Challenging the community clique
By JEFF JOBE
Over the past few weeks I have been reminiscing my college days at the University of Kentucky. This trip down memory lane has come about because of the tremendous level of excitement my family is experiencing because of not one, but two, daughters living on college campuses.
The more I listen and watch, the more I realize the days of these young excited girls and their friends are not much different from my own experiences decades ago.
We are a culture that operates for the most part inside some created groups. It is not at all uncommon for us to gravitate towards like-minded people.
Last weekend I visited my daughter Reagan, and the weekend before my youngest, McKenna, at their colleges and it reminded me of my first days on campus. I noticed the same social circles although the styles and dress has changed.
My daughters are more accepting of diversity and it makes me proud as I watch them exude confidence while mingling and communicating from one group to another.
With them the Jobe family confidence has grown from what I surely exuded on my first days at UK. I’m comfortable most any first-generation college student from a rural community would not have felt too much different than me. Then consider the fact I was attending college through a work-study program geared to help poverty stricken individuals with disabilities; and anyone would feel more comfortable standing on the sidelines observing the first few days alone.
At Transylvania University last week, I noticed one of those kids and before I could make my way over to offer some type of congratulatory remarks, my daughter had already asked him to join us at our table.
He shared he was alone this day and from a small town, he was the first to attend college in his family, his mom raised him, and he was there because of a scholarship. My daughter appeared genuinely interested in his conversation and unless boys have changed without me knowing it, she just made a friend for life. But as for me, he was telling me nothing I hadn’t already surmised.
It doesn’t take a crystal ball or a fortune teller to recognize such things in a room full of first day college students and I feel genuinely blessed my daughters are not so tied to any social clique to where they are compelled to discount the potential friendships and experiences such diversity can bring.
Few adults among us will disagree for the good of any community we need to not only seek out and nurture diversity but we need to guard ourselves against the mere perception of ignoring it.
I have written for years against policy that encourages and promotes special interests or a clique. There are less now than not long ago but still it wouldn’t take long to find examples peppered throughout our laws and this is wrong. Glasgow will never become the community of equal opportunity we all want to leave our children until we assure ourselves of a level of diversity to guarantee fairness.
As a community newspaper publisher, I found myself in a similar awkward position as our city council regarding the proposed vote for the vacant EPB board seat. After all, who among us would want to speak out against a former pastor? I know I would rather not.
GEPB Superintendent Billy Ray has displayed many examples just as in this instance of him manipulating the emotions of good people. He has made it difficult to expose the true effects of Infotricity because he won’t hesitate to throw friends and neighbors under the bus to cover up the true effects of the billing system and none of us want to see a friend hurt. He does this because he knows he ignored laws and just plain right out disregarded basic ethical government business practices and he doesn’t possess the character to admit he was wrong.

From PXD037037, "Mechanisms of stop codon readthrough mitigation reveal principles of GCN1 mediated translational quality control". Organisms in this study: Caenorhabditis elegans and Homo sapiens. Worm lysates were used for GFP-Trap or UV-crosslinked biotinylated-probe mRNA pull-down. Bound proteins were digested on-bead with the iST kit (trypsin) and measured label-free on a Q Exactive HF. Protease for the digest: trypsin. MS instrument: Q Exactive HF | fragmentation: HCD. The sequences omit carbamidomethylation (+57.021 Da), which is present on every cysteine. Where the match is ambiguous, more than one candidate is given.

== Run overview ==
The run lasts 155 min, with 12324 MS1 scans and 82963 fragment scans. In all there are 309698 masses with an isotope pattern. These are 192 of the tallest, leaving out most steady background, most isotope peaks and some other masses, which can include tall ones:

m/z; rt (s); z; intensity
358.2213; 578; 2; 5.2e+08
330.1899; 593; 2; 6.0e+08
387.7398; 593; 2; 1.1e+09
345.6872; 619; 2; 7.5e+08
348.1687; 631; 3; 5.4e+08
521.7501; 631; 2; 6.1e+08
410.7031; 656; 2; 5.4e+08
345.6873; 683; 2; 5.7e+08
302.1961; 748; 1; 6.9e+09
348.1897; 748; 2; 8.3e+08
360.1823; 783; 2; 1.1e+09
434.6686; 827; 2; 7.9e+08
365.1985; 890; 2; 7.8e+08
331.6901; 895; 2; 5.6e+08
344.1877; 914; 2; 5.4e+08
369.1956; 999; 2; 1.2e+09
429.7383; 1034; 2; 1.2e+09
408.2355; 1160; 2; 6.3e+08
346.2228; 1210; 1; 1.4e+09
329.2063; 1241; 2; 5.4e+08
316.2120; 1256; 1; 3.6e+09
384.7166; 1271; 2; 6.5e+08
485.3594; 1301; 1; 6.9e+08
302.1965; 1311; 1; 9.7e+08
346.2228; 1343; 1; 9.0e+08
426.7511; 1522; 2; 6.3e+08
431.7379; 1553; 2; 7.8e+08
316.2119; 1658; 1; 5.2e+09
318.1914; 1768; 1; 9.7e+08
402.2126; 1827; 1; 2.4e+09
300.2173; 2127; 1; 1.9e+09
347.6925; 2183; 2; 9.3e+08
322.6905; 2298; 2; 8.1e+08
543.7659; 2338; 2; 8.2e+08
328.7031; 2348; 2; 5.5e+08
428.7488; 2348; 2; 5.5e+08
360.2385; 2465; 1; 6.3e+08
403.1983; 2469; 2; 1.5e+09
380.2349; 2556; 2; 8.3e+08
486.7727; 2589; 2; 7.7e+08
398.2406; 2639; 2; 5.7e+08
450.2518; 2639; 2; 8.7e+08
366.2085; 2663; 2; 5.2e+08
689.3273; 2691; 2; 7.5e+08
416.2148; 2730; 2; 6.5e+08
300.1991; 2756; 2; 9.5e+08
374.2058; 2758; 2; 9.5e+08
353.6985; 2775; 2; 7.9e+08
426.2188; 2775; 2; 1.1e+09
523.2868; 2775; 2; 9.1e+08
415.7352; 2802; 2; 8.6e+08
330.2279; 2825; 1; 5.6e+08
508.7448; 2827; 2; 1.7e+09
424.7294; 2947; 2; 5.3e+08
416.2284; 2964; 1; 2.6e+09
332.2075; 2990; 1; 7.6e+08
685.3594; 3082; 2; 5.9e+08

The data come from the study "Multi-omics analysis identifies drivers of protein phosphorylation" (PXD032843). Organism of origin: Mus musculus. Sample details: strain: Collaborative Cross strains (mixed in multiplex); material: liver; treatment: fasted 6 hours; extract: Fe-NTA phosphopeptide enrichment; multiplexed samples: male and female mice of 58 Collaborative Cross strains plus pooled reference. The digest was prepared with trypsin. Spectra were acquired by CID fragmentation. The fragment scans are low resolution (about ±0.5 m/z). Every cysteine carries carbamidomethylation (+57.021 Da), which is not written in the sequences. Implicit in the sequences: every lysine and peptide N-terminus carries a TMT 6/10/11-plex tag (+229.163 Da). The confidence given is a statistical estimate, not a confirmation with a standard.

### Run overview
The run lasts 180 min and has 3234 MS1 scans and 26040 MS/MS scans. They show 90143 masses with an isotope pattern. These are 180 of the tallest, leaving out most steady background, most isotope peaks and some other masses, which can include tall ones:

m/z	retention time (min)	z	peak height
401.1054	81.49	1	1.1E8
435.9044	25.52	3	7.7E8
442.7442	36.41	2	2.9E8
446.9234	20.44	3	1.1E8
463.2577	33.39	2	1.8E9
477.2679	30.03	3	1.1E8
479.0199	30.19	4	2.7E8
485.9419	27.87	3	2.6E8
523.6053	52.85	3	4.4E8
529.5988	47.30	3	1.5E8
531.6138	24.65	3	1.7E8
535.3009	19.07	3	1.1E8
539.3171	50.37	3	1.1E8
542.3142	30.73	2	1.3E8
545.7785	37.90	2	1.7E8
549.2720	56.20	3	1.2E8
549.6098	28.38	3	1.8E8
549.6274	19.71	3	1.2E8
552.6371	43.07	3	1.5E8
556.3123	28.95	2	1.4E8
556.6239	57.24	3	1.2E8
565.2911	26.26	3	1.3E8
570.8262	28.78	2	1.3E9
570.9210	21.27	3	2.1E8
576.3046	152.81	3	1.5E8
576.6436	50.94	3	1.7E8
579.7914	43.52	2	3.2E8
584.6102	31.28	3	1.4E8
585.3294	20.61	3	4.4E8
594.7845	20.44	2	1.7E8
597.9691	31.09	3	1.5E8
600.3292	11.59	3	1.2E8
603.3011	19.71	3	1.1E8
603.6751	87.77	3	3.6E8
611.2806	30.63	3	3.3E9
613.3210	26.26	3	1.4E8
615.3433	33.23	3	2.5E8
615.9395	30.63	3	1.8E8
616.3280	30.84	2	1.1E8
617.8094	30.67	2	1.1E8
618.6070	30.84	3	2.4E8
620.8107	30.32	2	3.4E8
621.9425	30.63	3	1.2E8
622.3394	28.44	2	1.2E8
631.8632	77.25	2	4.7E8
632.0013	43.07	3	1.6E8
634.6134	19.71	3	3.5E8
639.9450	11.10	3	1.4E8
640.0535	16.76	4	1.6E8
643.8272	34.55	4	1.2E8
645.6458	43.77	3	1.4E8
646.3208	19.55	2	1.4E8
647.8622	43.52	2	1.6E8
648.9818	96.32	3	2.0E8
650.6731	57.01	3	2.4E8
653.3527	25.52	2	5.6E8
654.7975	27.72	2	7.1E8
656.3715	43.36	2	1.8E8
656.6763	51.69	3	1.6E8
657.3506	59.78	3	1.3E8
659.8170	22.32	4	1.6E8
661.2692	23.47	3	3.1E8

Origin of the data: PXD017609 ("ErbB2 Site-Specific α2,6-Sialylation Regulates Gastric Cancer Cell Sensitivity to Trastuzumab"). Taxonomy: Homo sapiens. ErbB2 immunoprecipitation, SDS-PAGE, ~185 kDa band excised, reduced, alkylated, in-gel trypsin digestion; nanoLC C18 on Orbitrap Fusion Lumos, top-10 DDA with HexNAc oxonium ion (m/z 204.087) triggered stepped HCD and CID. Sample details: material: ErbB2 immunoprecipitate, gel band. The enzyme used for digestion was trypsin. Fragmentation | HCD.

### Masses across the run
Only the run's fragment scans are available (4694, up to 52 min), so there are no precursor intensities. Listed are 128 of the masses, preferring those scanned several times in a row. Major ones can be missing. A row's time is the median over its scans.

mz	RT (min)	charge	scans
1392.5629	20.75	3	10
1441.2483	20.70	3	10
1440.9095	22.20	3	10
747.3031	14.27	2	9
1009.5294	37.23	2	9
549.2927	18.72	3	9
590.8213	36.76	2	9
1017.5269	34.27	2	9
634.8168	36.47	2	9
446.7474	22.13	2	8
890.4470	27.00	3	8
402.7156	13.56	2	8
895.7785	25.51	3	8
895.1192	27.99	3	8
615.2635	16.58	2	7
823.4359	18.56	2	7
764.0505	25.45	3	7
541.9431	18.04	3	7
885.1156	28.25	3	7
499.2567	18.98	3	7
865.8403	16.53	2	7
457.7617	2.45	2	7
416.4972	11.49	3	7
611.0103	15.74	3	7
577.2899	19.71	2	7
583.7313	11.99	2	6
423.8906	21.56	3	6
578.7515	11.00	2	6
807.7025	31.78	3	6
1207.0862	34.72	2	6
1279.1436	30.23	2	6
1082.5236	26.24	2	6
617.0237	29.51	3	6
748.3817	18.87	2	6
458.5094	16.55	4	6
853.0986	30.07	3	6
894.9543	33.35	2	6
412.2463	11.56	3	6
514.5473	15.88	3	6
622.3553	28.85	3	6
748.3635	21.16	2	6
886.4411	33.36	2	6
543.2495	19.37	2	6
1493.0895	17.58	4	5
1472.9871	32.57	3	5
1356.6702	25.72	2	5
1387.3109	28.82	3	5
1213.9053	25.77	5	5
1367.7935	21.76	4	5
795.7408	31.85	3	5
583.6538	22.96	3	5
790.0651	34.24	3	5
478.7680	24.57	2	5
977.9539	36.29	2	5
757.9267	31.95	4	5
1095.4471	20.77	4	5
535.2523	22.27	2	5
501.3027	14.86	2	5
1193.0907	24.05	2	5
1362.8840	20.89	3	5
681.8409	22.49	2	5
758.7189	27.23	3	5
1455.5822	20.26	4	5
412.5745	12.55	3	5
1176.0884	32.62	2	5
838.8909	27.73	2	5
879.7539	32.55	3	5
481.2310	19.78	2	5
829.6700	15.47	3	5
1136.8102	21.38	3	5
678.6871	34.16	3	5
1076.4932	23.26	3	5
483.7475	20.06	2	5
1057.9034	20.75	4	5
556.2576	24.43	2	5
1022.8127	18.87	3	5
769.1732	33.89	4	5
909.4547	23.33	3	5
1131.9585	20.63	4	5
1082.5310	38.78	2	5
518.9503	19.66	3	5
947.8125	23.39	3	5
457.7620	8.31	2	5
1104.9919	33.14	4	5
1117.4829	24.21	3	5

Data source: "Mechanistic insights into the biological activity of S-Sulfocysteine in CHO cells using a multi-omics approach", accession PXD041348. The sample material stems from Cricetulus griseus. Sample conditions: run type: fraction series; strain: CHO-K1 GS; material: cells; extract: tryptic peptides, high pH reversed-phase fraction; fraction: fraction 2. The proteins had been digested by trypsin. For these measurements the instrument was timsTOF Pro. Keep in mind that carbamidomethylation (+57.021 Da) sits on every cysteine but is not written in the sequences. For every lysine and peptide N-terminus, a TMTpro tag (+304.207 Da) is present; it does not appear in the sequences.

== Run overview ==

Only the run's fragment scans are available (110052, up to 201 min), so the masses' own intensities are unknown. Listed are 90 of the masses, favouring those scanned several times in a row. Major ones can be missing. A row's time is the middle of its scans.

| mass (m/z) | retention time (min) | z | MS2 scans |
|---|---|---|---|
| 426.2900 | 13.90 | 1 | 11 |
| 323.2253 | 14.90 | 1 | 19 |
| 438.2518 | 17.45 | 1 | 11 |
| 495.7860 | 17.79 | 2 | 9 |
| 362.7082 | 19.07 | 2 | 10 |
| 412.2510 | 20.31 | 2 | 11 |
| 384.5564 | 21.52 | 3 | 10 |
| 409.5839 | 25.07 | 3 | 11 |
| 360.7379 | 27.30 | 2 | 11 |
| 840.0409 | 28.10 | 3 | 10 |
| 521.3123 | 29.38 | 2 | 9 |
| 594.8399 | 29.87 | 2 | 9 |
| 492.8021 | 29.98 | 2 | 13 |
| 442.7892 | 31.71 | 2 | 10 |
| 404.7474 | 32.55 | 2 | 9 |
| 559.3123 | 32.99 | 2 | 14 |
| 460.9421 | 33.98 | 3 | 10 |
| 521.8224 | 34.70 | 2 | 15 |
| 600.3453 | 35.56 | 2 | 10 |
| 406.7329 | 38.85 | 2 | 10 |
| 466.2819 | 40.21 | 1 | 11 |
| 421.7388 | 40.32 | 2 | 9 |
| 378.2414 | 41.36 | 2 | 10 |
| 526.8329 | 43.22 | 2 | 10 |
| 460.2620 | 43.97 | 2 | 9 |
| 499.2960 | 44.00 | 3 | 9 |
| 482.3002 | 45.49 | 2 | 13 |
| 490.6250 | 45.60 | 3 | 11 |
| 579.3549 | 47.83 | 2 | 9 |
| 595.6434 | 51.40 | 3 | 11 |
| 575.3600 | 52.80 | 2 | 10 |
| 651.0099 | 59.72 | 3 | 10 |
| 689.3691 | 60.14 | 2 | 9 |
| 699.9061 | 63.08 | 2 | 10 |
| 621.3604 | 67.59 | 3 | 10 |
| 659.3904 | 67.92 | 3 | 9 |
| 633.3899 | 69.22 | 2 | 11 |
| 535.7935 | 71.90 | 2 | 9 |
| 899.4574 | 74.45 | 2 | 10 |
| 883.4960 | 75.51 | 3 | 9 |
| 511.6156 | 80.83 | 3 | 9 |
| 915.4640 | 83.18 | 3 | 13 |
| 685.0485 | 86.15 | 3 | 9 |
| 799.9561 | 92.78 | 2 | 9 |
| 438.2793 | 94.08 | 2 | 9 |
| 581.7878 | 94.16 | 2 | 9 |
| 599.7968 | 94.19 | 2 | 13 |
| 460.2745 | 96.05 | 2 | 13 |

I refuse to allow him or this board to pressure me into not doing my job simply because a few of my friends benefited from the program; because my true friends wouldn’t want people on fixed incomes struggling to pay their bills because he chose to pass along hundreds of thousands in savings to large corporations.
Yet it is essential I make a clear and to the point statement: Just because someone shares political views, volunteers for the same community organizations, attends the same church, shares the same hobbies, enjoy family dinners and vacations together does not mean they would vote as Ray suggests in his illegal emails. Yet a person with these qualities brings no diversity what-so-ever to this board. Late last week Mayor Doty announced his intent to appoint an individual he previously nominated and who was voted down. She could very well be a wonderful person and perhaps could be a tremendous asset for some other board but not this one.
My attempts to reach this nominee for the purpose of sharing her views on these important issues were not successful and as press time at hand, I learned the nominee has withdrawn her name from consideration. I suggest Doty look outside Billy Ray’s closed circle of friends and help Glasgow find diversity needed to regain control of this mismanaged situation.
In closing I would like the former nominee and all our readers to know that exposing truth comes with a tremendous personal burden but in doing so my drive from Lexington last weekend was filled with a feeling of accomplishment I had never imagined possible.
It is because of truth that all men stand a chance at being treated equal.
Jeff Jobe is founder and CEO of Jobe Publishing, Inc. His commentary reflects his personal views and does not reflect the views of personal or professional associations and affiliations. Reach him at firstname.lastname@example.org. Read his previously published commentary at www.jobeforkentucky.com